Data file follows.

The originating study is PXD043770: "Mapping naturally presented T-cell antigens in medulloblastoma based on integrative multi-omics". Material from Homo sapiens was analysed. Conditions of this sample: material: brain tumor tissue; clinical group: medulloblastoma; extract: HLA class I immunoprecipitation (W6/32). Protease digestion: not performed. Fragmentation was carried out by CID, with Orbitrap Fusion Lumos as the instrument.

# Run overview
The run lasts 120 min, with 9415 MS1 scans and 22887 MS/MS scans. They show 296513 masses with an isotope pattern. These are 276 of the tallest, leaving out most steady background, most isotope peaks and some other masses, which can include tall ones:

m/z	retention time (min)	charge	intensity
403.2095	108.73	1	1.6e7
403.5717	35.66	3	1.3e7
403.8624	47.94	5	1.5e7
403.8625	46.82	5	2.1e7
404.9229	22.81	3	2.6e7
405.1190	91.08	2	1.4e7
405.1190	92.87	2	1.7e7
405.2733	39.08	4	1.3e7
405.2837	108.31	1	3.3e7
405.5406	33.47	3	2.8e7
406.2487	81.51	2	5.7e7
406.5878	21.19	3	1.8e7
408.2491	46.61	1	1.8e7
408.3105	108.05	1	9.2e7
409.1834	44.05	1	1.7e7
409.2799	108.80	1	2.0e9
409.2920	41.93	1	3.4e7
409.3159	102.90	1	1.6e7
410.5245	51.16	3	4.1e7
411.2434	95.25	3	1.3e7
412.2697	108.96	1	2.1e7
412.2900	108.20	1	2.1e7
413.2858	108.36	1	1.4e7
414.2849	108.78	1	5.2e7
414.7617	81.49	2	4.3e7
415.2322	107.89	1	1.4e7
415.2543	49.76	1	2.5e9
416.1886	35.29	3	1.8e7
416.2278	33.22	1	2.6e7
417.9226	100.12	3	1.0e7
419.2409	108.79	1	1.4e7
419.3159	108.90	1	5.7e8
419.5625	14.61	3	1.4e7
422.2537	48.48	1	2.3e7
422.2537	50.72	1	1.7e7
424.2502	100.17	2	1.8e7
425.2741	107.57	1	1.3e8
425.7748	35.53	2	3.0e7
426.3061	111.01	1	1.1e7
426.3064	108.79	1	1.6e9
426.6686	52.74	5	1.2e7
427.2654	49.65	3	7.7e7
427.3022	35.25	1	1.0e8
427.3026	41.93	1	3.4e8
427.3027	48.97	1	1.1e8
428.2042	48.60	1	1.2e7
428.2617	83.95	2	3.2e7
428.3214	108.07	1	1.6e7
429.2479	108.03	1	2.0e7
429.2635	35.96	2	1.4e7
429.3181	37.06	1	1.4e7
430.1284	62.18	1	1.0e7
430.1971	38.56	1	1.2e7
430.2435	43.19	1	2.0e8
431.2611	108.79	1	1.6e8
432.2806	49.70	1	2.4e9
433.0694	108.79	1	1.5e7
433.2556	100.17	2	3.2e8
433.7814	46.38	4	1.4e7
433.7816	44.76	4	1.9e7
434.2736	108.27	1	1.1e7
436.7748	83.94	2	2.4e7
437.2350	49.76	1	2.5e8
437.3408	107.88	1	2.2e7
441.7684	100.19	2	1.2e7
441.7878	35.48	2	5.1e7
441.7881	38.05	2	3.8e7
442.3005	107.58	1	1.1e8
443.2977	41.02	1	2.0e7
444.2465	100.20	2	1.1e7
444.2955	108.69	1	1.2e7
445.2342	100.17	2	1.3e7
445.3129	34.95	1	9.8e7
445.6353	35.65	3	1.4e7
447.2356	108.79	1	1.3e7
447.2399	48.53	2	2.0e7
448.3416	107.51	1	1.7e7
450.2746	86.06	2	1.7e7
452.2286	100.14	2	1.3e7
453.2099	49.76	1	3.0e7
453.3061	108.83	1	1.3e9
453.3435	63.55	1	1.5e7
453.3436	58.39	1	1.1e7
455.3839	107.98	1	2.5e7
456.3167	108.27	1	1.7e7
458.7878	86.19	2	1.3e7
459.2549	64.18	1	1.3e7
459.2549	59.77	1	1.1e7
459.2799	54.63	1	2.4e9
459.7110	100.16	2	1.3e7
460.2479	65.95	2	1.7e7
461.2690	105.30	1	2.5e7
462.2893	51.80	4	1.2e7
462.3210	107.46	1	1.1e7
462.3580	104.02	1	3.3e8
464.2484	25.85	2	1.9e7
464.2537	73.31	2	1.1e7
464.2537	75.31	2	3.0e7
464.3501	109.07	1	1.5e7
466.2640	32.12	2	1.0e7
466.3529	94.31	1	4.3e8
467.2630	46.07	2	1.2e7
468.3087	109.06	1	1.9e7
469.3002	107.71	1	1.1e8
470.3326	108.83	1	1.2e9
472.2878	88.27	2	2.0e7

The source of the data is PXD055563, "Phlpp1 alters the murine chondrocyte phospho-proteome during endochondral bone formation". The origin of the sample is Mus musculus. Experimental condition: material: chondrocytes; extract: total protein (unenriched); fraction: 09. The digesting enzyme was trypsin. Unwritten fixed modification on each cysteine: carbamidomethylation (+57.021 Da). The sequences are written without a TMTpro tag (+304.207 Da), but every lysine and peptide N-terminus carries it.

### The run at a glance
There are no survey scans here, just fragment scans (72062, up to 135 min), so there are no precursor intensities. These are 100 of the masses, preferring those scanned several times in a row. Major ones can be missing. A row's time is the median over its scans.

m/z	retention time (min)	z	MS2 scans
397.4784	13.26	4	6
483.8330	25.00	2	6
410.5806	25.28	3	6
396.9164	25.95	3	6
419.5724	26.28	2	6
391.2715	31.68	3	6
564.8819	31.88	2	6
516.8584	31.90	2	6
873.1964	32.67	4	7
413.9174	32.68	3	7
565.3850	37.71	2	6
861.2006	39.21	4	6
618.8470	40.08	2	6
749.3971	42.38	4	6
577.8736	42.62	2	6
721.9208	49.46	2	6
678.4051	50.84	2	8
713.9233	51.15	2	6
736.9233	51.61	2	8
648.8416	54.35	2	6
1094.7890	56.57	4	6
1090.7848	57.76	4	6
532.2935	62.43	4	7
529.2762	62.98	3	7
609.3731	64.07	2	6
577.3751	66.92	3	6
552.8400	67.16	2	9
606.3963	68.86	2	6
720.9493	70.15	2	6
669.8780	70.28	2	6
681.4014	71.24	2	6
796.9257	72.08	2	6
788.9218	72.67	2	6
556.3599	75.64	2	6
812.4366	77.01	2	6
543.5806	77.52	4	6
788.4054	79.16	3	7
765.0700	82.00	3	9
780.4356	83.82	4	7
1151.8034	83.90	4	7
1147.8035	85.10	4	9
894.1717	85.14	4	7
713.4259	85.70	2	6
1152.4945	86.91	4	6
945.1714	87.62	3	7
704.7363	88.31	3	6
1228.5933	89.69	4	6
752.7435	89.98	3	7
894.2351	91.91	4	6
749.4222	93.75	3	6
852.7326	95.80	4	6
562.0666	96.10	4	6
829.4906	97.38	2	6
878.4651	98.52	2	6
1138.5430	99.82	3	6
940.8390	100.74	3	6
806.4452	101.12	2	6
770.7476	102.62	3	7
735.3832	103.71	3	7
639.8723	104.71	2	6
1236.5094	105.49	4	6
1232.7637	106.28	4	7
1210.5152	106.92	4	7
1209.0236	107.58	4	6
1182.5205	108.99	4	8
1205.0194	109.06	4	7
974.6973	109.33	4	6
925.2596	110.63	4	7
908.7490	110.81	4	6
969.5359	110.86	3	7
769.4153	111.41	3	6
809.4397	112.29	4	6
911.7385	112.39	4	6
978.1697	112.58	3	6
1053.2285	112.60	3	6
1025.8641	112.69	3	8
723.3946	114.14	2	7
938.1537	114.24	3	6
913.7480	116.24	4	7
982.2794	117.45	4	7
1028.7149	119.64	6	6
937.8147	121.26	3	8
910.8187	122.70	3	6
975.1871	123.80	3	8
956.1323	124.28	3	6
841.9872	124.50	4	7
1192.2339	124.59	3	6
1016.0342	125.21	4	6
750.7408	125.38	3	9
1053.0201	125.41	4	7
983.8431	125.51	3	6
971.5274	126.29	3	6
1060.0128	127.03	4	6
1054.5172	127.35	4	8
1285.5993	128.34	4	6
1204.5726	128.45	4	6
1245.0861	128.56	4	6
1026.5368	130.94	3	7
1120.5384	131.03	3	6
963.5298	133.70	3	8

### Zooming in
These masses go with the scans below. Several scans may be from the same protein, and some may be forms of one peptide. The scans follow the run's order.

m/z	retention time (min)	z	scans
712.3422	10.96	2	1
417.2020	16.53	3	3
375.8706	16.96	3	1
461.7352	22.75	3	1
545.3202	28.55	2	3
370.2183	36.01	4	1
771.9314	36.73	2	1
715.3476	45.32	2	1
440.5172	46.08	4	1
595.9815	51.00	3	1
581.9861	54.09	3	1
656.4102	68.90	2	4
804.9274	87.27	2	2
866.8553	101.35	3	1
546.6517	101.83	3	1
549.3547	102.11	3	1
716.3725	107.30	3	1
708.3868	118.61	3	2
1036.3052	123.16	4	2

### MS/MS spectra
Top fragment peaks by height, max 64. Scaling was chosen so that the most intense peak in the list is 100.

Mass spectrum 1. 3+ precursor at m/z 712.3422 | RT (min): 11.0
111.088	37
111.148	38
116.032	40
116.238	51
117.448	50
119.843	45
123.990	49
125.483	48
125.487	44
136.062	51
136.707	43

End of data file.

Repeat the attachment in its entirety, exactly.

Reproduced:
The originating study is PXD043770: "Mapping naturally presented T-cell antigens in medulloblastoma based on integrative multi-omics". Material from Homo sapiens was analysed. Conditions of this sample: material: brain tumor tissue; clinical group: medulloblastoma; extract: HLA class I immunoprecipitation (W6/32). Protease digestion: not performed. Fragmentation was carried out by CID, with Orbitrap Fusion Lumos as the instrument.

# Run overview
The run lasts 120 min, with 9415 MS1 scans and 22887 MS/MS scans. They show 296513 masses with an isotope pattern. These are 276 of the tallest, leaving out most steady background, most isotope peaks and some other masses, which can include tall ones:

m/z	retention time (min)	charge	intensity
403.2095	108.73	1	1.6e7
403.5717	35.66	3	1.3e7
403.8624	47.94	5	1.5e7
403.8625	46.82	5	2.1e7
404.9229	22.81	3	2.6e7
405.1190	91.08	2	1.4e7
405.1190	92.87	2	1.7e7
405.2733	39.08	4	1.3e7
405.2837	108.31	1	3.3e7
405.5406	33.47	3	2.8e7
406.2487	81.51	2	5.7e7
406.5878	21.19	3	1.8e7
408.2491	46.61	1	1.8e7
408.3105	108.05	1	9.2e7
409.1834	44.05	1	1.7e7
409.2799	108.80	1	2.0e9
409.2920	41.93	1	3.4e7
409.3159	102.90	1	1.6e7
410.5245	51.16	3	4.1e7
411.2434	95.25	3	1.3e7
412.2697	108.96	1	2.1e7
412.2900	108.20	1	2.1e7
413.2858	108.36	1	1.4e7
414.2849	108.78	1	5.2e7
414.7617	81.49	2	4.3e7
415.2322	107.89	1	1.4e7
415.2543	49.76	1	2.5e9
416.1886	35.29	3	1.8e7
416.2278	33.22	1	2.6e7
417.9226	100.12	3	1.0e7
419.2409	108.79	1	1.4e7
419.3159	108.90	1	5.7e8
419.5625	14.61	3	1.4e7
422.2537	48.48	1	2.3e7
422.2537	50.72	1	1.7e7
424.2502	100.17	2	1.8e7
425.2741	107.57	1	1.3e8
425.7748	35.53	2	3.0e7
426.3061	111.01	1	1.1e7
426.3064	108.79	1	1.6e9
426.6686	52.74	5	1.2e7
427.2654	49.65	3	7.7e7
427.3022	35.25	1	1.0e8
427.3026	41.93	1	3.4e8
427.3027	48.97	1	1.1e8
428.2042	48.60	1	1.2e7
428.2617	83.95	2	3.2e7
428.3214	108.07	1	1.6e7
429.2479	108.03	1	2.0e7
429.2635	35.96	2	1.4e7
429.3181	37.06	1	1.4e7
430.1284	62.18	1	1.0e7
430.1971	38.56	1	1.2e7
430.2435	43.19	1	2.0e8
431.2611	108.79	1	1.6e8
432.2806	49.70	1	2.4e9
433.0694	108.79	1	1.5e7
433.2556	100.17	2	3.2e8
433.7814	46.38	4	1.4e7
433.7816	44.76	4	1.9e7
434.2736	108.27	1	1.1e7
436.7748	83.94	2	2.4e7
437.2350	49.76	1	2.5e8
437.3408	107.88	1	2.2e7
441.7684	100.19	2	1.2e7
441.7878	35.48	2	5.1e7
441.7881	38.05	2	3.8e7
442.3005	107.58	1	1.1e8
443.2977	41.02	1	2.0e7
444.2465	100.20	2	1.1e7
444.2955	108.69	1	1.2e7
445.2342	100.17	2	1.3e7
445.3129	34.95	1	9.8e7
445.6353	35.65	3	1.4e7
447.2356	108.79	1	1.3e7
447.2399	48.53	2	2.0e7
448.3416	107.51	1	1.7e7
450.2746	86.06	2	1.7e7
452.2286	100.14	2	1.3e7
453.2099	49.76	1	3.0e7
453.3061	108.83	1	1.3e9
453.3435	63.55	1	1.5e7
453.3436	58.39	1	1.1e7
455.3839	107.98	1	2.5e7
456.3167	108.27	1	1.7e7
458.7878	86.19	2	1.3e7
459.2549	64.18	1	1.3e7
459.2549	59.77	1	1.1e7
459.2799	54.63	1	2.4e9
459.7110	100.16	2	1.3e7
460.2479	65.95	2	1.7e7
461.2690	105.30	1	2.5e7
462.2893	51.80	4	1.2e7
462.3210	107.46	1	1.1e7
462.3580	104.02	1	3.3e8
464.2484	25.85	2	1.9e7
464.2537	73.31	2	1.1e7
464.2537	75.31	2	3.0e7
464.3501	109.07	1	1.5e7
466.2640	32.12	2	1.0e7
466.3529	94.31	1	4.3e8
467.2630	46.07	2	1.2e7
468.3087	109.06	1	1.9e7
469.3002	107.71	1	1.1e8
470.3326	108.83	1	1.2e9
472.2878	88.27	2	2.0e7

The source of the data is PXD055563, "Phlpp1 alters the murine chondrocyte phospho-proteome during endochondral bone formation". The origin of the sample is Mus musculus. Experimental condition: material: chondrocytes; extract: total protein (unenriched); fraction: 09. The digesting enzyme was trypsin. Unwritten fixed modification on each cysteine: carbamidomethylation (+57.021 Da). The sequences are written without a TMTpro tag (+304.207 Da), but every lysine and peptide N-terminus carries it.

### The run at a glance
There are no survey scans here, just fragment scans (72062, up to 135 min), so there are no precursor intensities. These are 100 of the masses, preferring those scanned several times in a row. Major ones can be missing. A row's time is the median over its scans.

m/z	retention time (min)	z	MS2 scans
397.4784	13.26	4	6
483.8330	25.00	2	6
410.5806	25.28	3	6
396.9164	25.95	3	6
419.5724	26.28	2	6
391.2715	31.68	3	6
564.8819	31.88	2	6
516.8584	31.90	2	6
873.1964	32.67	4	7
413.9174	32.68	3	7
565.3850	37.71	2	6
861.2006	39.21	4	6
618.8470	40.08	2	6
749.3971	42.38	4	6
577.8736	42.62	2	6
721.9208	49.46	2	6
678.4051	50.84	2	8
713.9233	51.15	2	6
736.9233	51.61	2	8
648.8416	54.35	2	6
1094.7890	56.57	4	6
1090.7848	57.76	4	6
532.2935	62.43	4	7
529.2762	62.98	3	7
609.3731	64.07	2	6
577.3751	66.92	3	6
552.8400	67.16	2	9
606.3963	68.86	2	6
720.9493	70.15	2	6
669.8780	70.28	2	6
681.4014	71.24	2	6
796.9257	72.08	2	6
788.9218	72.67	2	6
556.3599	75.64	2	6
812.4366	77.01	2	6
543.5806	77.52	4	6
788.4054	79.16	3	7
765.0700	82.00	3	9
780.4356	83.82	4	7
1151.8034	83.90	4	7
1147.8035	85.10	4	9
894.1717	85.14	4	7
713.4259	85.70	2	6
1152.4945	86.91	4	6
945.1714	87.62	3	7
704.7363	88.31	3	6
1228.5933	89.69	4	6
752.7435	89.98	3	7
894.2351	91.91	4	6
749.4222	93.75	3	6
852.7326	95.80	4	6
562.0666	96.10	4	6
829.4906	97.38	2	6
878.4651	98.52	2	6
1138.5430	99.82	3	6
940.8390	100.74	3	6
806.4452	101.12	2	6
770.7476	102.62	3	7
735.3832	103.71	3	7
639.8723	104.71	2	6
1236.5094	105.49	4	6
1232.7637	106.28	4	7
1210.5152	106.92	4	7
1209.0236	107.58	4	6
1182.5205	108.99	4	8
1205.0194	109.06	4	7
974.6973	109.33	4	6
925.2596	110.63	4	7
908.7490	110.81	4	6
969.5359	110.86	3	7
769.4153	111.41	3	6
809.4397	112.29	4	6
911.7385	112.39	4	6
978.1697	112.58	3	6
1053.2285	112.60	3	6
1025.8641	112.69	3	8
723.3946	114.14	2	7
938.1537	114.24	3	6
913.7480	116.24	4	7
982.2794	117.45	4	7
1028.7149	119.64	6	6
937.8147	121.26	3	8
910.8187	122.70	3	6
975.1871	123.80	3	8
956.1323	124.28	3	6
841.9872	124.50	4	7
1192.2339	124.59	3	6
1016.0342	125.21	4	6
750.7408	125.38	3	9
1053.0201	125.41	4	7
983.8431	125.51	3	6
971.5274	126.29	3	6
1060.0128	127.03	4	6
1054.5172	127.35	4	8
1285.5993	128.34	4	6
1204.5726	128.45	4	6
1245.0861	128.56	4	6
1026.5368	130.94	3	7
1120.5384	131.03	3	6
963.5298	133.70	3	8

### Zooming in
These masses go with the scans below. Several scans may be from the same protein, and some may be forms of one peptide. The scans follow the run's order.

m/z	retention time (min)	z	scans
712.3422	10.96	2	1
417.2020	16.53	3	3
375.8706	16.96	3	1
461.7352	22.75	3	1
545.3202	28.55	2	3
370.2183	36.01	4	1
771.9314	36.73	2	1
715.3476	45.32	2	1
440.5172	46.08	4	1
595.9815	51.00	3	1
581.9861	54.09	3	1
656.4102	68.90	2	4
804.9274	87.27	2	2
866.8553	101.35	3	1
546.6517	101.83	3	1
549.3547	102.11	3	1
716.3725	107.30	3	1
708.3868	118.61	3	2
1036.3052	123.16	4	2

### MS/MS spectra
Top fragment peaks by height, max 64. Scaling was chosen so that the most intense peak in the list is 100.

Mass spectrum 1. 3+ precursor at m/z 712.3422 | RT (min): 11.0
111.088	37
111.148	38
116.032	40
116.238	51
117.448	50
119.843	45
123.990	49
125.483	48
125.487	44
136.062	51
136.707	43